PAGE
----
Suga and Trump re-affirm U.S.-Japan alliance in recent phone call . . .
Japan’s new Prime Minister Yoshihide Suga and U.S. President Donald Trump had a phone call Sunday in which they agreed to strengthen their security alliance. They also committed to working together on the global pandemic response, including developing and distributing a vaccine. Suga also requested American assistance in the return of Japanese citizens abducted by North Korea, one of the unfulfilled wishes of his predecessor, Shinzo Abe. In Abe’s administration, Suga played a leading role in domestic affairs as the chief cabinet secretary but is relatively inexperienced in foreign policy.
U.S.-Japan-China triangle Suga’s main challenge . . .
As Suga faces the challenging task of balancing security and economic interests amid growing geopolitical tensions, his government is likely to continue to promote the Free and Open Indo-Pacific (FOIP) concept, a cornerstone of Japanese foreign policy that widens the aperture on the Asia Pacific to include the Indian Ocean area. And while Suga will continue to focus on the U.S.-Japan-China trilateral relationship, the importance of South Korea cannot be underestimated. Abe left behind a strained relationship marred by trade and territorial disputes, in addition to unresolved historical grievances that caused deep resentment between the two nations. A complete reset is unlikely, but Abe’s departure offers a chance to smoothen the relationship – a necessary step in the context of a more belligerent North Korea.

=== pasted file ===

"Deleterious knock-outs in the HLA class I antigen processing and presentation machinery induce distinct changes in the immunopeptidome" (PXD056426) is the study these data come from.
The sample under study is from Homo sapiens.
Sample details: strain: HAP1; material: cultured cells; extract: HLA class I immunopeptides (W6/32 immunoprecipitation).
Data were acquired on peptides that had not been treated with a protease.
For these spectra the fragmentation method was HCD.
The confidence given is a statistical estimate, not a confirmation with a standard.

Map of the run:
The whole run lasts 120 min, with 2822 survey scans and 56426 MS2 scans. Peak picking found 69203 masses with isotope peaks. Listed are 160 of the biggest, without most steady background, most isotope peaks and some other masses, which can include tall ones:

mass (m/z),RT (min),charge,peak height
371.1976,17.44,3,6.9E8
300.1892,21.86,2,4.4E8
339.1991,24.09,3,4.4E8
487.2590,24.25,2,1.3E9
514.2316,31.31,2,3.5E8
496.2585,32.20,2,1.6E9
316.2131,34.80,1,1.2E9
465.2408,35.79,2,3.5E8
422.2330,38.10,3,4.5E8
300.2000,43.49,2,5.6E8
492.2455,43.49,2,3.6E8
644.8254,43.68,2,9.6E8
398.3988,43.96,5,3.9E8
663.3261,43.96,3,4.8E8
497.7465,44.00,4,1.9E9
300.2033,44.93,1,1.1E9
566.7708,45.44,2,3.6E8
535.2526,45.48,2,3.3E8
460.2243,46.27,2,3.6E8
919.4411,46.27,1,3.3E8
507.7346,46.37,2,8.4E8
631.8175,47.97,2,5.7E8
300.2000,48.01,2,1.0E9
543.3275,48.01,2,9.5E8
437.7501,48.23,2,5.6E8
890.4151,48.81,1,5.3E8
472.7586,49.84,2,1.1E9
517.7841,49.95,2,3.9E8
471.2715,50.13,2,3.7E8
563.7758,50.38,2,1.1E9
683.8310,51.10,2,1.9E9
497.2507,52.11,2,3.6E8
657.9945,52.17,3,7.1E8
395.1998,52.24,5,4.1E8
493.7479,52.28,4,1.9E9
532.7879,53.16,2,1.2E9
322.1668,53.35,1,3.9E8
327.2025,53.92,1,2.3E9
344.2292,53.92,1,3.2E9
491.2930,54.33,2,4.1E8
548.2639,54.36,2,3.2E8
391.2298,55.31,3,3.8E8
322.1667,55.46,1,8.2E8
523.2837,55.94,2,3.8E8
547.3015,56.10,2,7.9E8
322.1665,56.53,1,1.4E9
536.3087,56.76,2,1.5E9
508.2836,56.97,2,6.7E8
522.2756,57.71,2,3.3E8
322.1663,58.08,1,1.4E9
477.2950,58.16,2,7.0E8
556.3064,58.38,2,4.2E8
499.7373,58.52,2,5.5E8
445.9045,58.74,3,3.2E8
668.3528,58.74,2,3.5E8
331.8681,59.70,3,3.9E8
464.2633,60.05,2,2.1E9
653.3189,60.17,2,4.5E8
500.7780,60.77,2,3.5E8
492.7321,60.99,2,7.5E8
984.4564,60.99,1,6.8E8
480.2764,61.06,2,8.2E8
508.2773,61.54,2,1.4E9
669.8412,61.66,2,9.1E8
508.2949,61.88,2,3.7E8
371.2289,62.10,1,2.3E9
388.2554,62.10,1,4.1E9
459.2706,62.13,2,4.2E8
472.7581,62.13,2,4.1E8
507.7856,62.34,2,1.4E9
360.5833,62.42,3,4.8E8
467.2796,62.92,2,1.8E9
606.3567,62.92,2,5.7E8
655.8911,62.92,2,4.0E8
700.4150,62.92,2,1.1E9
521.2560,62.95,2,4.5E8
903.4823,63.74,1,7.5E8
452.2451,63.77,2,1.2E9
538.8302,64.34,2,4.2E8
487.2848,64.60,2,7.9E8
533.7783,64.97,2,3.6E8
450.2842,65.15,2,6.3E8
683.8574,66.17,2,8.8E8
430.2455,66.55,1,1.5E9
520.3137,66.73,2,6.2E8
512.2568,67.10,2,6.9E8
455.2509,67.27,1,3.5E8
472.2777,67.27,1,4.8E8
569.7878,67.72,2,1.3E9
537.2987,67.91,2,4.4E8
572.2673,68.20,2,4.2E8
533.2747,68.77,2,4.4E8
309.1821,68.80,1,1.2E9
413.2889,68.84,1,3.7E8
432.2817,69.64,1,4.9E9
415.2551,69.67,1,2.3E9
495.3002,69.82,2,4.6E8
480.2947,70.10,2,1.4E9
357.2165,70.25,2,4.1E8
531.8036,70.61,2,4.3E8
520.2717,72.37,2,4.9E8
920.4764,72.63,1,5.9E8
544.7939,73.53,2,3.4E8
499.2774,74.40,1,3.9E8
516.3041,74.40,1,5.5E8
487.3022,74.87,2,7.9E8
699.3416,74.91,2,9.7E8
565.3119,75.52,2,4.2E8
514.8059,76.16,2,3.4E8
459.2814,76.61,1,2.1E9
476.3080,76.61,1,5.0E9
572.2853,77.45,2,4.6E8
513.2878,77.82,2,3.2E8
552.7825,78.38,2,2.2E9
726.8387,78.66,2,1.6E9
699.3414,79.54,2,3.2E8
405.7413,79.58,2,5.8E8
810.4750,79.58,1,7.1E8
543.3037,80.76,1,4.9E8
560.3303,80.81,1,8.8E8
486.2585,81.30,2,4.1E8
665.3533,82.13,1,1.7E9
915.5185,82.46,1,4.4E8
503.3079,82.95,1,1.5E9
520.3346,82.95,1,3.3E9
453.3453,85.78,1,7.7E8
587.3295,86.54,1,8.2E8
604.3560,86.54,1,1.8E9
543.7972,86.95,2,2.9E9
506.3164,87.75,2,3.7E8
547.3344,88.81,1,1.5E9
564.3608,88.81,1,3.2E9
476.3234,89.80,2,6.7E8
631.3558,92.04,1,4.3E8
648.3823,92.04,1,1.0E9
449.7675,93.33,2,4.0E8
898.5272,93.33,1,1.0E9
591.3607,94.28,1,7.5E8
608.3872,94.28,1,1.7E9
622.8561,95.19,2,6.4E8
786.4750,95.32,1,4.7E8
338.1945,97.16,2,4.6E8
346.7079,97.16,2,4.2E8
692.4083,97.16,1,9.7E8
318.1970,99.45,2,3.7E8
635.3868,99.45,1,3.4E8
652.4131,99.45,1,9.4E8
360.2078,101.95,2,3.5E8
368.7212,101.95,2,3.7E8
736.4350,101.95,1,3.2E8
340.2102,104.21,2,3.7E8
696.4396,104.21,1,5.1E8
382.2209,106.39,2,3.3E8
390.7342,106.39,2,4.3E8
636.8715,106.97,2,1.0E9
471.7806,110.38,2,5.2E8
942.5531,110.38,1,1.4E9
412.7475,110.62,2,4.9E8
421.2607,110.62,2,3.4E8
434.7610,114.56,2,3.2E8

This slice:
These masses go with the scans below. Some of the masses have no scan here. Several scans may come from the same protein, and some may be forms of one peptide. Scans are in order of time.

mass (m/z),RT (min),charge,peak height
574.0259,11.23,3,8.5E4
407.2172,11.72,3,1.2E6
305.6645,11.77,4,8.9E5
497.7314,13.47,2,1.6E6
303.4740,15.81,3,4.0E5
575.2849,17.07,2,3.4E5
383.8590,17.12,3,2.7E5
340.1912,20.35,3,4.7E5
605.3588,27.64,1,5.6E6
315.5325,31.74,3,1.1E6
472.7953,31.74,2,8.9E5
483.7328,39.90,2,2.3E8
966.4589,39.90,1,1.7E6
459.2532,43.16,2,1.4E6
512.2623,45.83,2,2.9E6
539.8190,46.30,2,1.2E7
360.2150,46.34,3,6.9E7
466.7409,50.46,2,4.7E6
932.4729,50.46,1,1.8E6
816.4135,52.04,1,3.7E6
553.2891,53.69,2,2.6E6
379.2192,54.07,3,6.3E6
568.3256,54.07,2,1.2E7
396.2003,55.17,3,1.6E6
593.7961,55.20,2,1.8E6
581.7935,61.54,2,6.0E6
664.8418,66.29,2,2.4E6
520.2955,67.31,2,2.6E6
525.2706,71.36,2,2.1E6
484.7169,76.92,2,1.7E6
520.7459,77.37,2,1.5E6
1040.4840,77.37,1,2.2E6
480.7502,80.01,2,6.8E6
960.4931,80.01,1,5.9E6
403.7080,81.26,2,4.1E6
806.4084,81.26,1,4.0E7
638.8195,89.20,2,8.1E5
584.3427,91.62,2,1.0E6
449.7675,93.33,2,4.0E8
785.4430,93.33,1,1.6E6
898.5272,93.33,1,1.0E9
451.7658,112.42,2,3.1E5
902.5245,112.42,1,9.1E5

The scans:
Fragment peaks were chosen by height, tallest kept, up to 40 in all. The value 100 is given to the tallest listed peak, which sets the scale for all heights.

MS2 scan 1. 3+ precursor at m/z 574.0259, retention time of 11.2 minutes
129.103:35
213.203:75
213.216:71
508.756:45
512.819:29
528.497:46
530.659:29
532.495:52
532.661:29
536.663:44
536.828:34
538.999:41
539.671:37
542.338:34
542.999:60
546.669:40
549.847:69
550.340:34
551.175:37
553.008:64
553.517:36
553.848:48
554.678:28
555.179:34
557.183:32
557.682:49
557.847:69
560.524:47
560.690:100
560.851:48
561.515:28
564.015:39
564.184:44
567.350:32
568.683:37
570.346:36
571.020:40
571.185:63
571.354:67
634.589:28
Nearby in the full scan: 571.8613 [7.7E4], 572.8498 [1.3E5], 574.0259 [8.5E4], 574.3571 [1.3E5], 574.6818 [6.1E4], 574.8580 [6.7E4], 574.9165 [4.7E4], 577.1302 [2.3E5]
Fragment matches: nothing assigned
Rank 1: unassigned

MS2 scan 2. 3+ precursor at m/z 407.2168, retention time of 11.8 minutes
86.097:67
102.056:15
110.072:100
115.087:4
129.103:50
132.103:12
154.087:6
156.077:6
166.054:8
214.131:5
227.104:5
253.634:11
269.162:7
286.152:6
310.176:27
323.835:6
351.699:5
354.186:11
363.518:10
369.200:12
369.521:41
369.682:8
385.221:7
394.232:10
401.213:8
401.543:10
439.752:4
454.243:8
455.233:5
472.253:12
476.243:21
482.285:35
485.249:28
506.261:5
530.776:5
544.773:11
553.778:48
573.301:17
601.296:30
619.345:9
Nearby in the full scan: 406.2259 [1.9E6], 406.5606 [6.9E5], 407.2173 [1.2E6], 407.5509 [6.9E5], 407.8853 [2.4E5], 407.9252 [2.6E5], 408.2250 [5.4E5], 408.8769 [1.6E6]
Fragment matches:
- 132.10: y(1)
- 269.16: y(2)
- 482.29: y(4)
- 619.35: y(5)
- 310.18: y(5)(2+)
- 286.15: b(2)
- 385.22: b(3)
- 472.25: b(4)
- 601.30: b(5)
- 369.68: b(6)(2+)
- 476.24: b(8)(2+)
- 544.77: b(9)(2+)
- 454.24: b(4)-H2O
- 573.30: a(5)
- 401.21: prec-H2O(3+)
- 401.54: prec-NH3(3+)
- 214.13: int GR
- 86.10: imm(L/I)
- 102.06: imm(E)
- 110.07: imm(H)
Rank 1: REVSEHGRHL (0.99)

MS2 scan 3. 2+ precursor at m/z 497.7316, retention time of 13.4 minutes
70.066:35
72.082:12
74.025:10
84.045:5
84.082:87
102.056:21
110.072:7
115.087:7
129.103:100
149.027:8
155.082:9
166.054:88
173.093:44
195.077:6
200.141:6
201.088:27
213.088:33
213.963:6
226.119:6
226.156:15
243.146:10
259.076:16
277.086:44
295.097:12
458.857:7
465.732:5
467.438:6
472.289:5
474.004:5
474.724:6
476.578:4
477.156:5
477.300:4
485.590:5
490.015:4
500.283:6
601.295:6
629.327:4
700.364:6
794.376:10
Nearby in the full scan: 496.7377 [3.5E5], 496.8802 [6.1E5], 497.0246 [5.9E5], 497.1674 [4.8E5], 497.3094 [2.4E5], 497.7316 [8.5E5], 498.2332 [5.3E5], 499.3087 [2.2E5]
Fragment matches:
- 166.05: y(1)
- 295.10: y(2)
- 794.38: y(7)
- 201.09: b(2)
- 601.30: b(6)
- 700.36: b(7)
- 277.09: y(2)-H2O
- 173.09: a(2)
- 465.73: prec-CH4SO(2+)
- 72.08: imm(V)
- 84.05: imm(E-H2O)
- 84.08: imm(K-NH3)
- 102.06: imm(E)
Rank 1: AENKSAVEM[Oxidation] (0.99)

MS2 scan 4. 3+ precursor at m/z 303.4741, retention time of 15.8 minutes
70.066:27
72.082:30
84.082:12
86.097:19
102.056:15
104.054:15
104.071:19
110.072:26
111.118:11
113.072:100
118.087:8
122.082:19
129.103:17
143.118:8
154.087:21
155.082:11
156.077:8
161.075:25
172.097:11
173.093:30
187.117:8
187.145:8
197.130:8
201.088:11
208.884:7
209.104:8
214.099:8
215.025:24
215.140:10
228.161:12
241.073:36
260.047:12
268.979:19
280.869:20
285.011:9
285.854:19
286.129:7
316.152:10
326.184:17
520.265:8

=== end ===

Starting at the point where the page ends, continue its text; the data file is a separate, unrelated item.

A lot to gain and a lot to lose in a post-COVID world . . .
For all the criticism he has received, Abe’s efforts at ensuring that Japan plays an active international role are noteworthy. From golfing with Trump to dressing up as Super Mario for the Rio Olympics and pushing for Japan to host the Games, Abe demonstrated initiative and diplomatic energy. Suga will need to show that he can rise to his new role. He is expected to call for international co-operation on the pandemic at the upcoming annual UN gathering. Japan can also take a lead on trade and economic co-operation, notably by strengthening and inviting new economies to join the CPTPP, of which Canada is a member. Such initiatives will allow Japan to position itself as a defender of a multilateral system that is under threat and in urgent need of revival.
- East Asia Forum: Japan’s Indo-Pacific vision will endure
- Globe and Mail: After Abe: Can an old hand steer Japan through stormy seas?
- Japan Times: Suga and Trump vow to boost Japan-U.S. security alliance in first phone call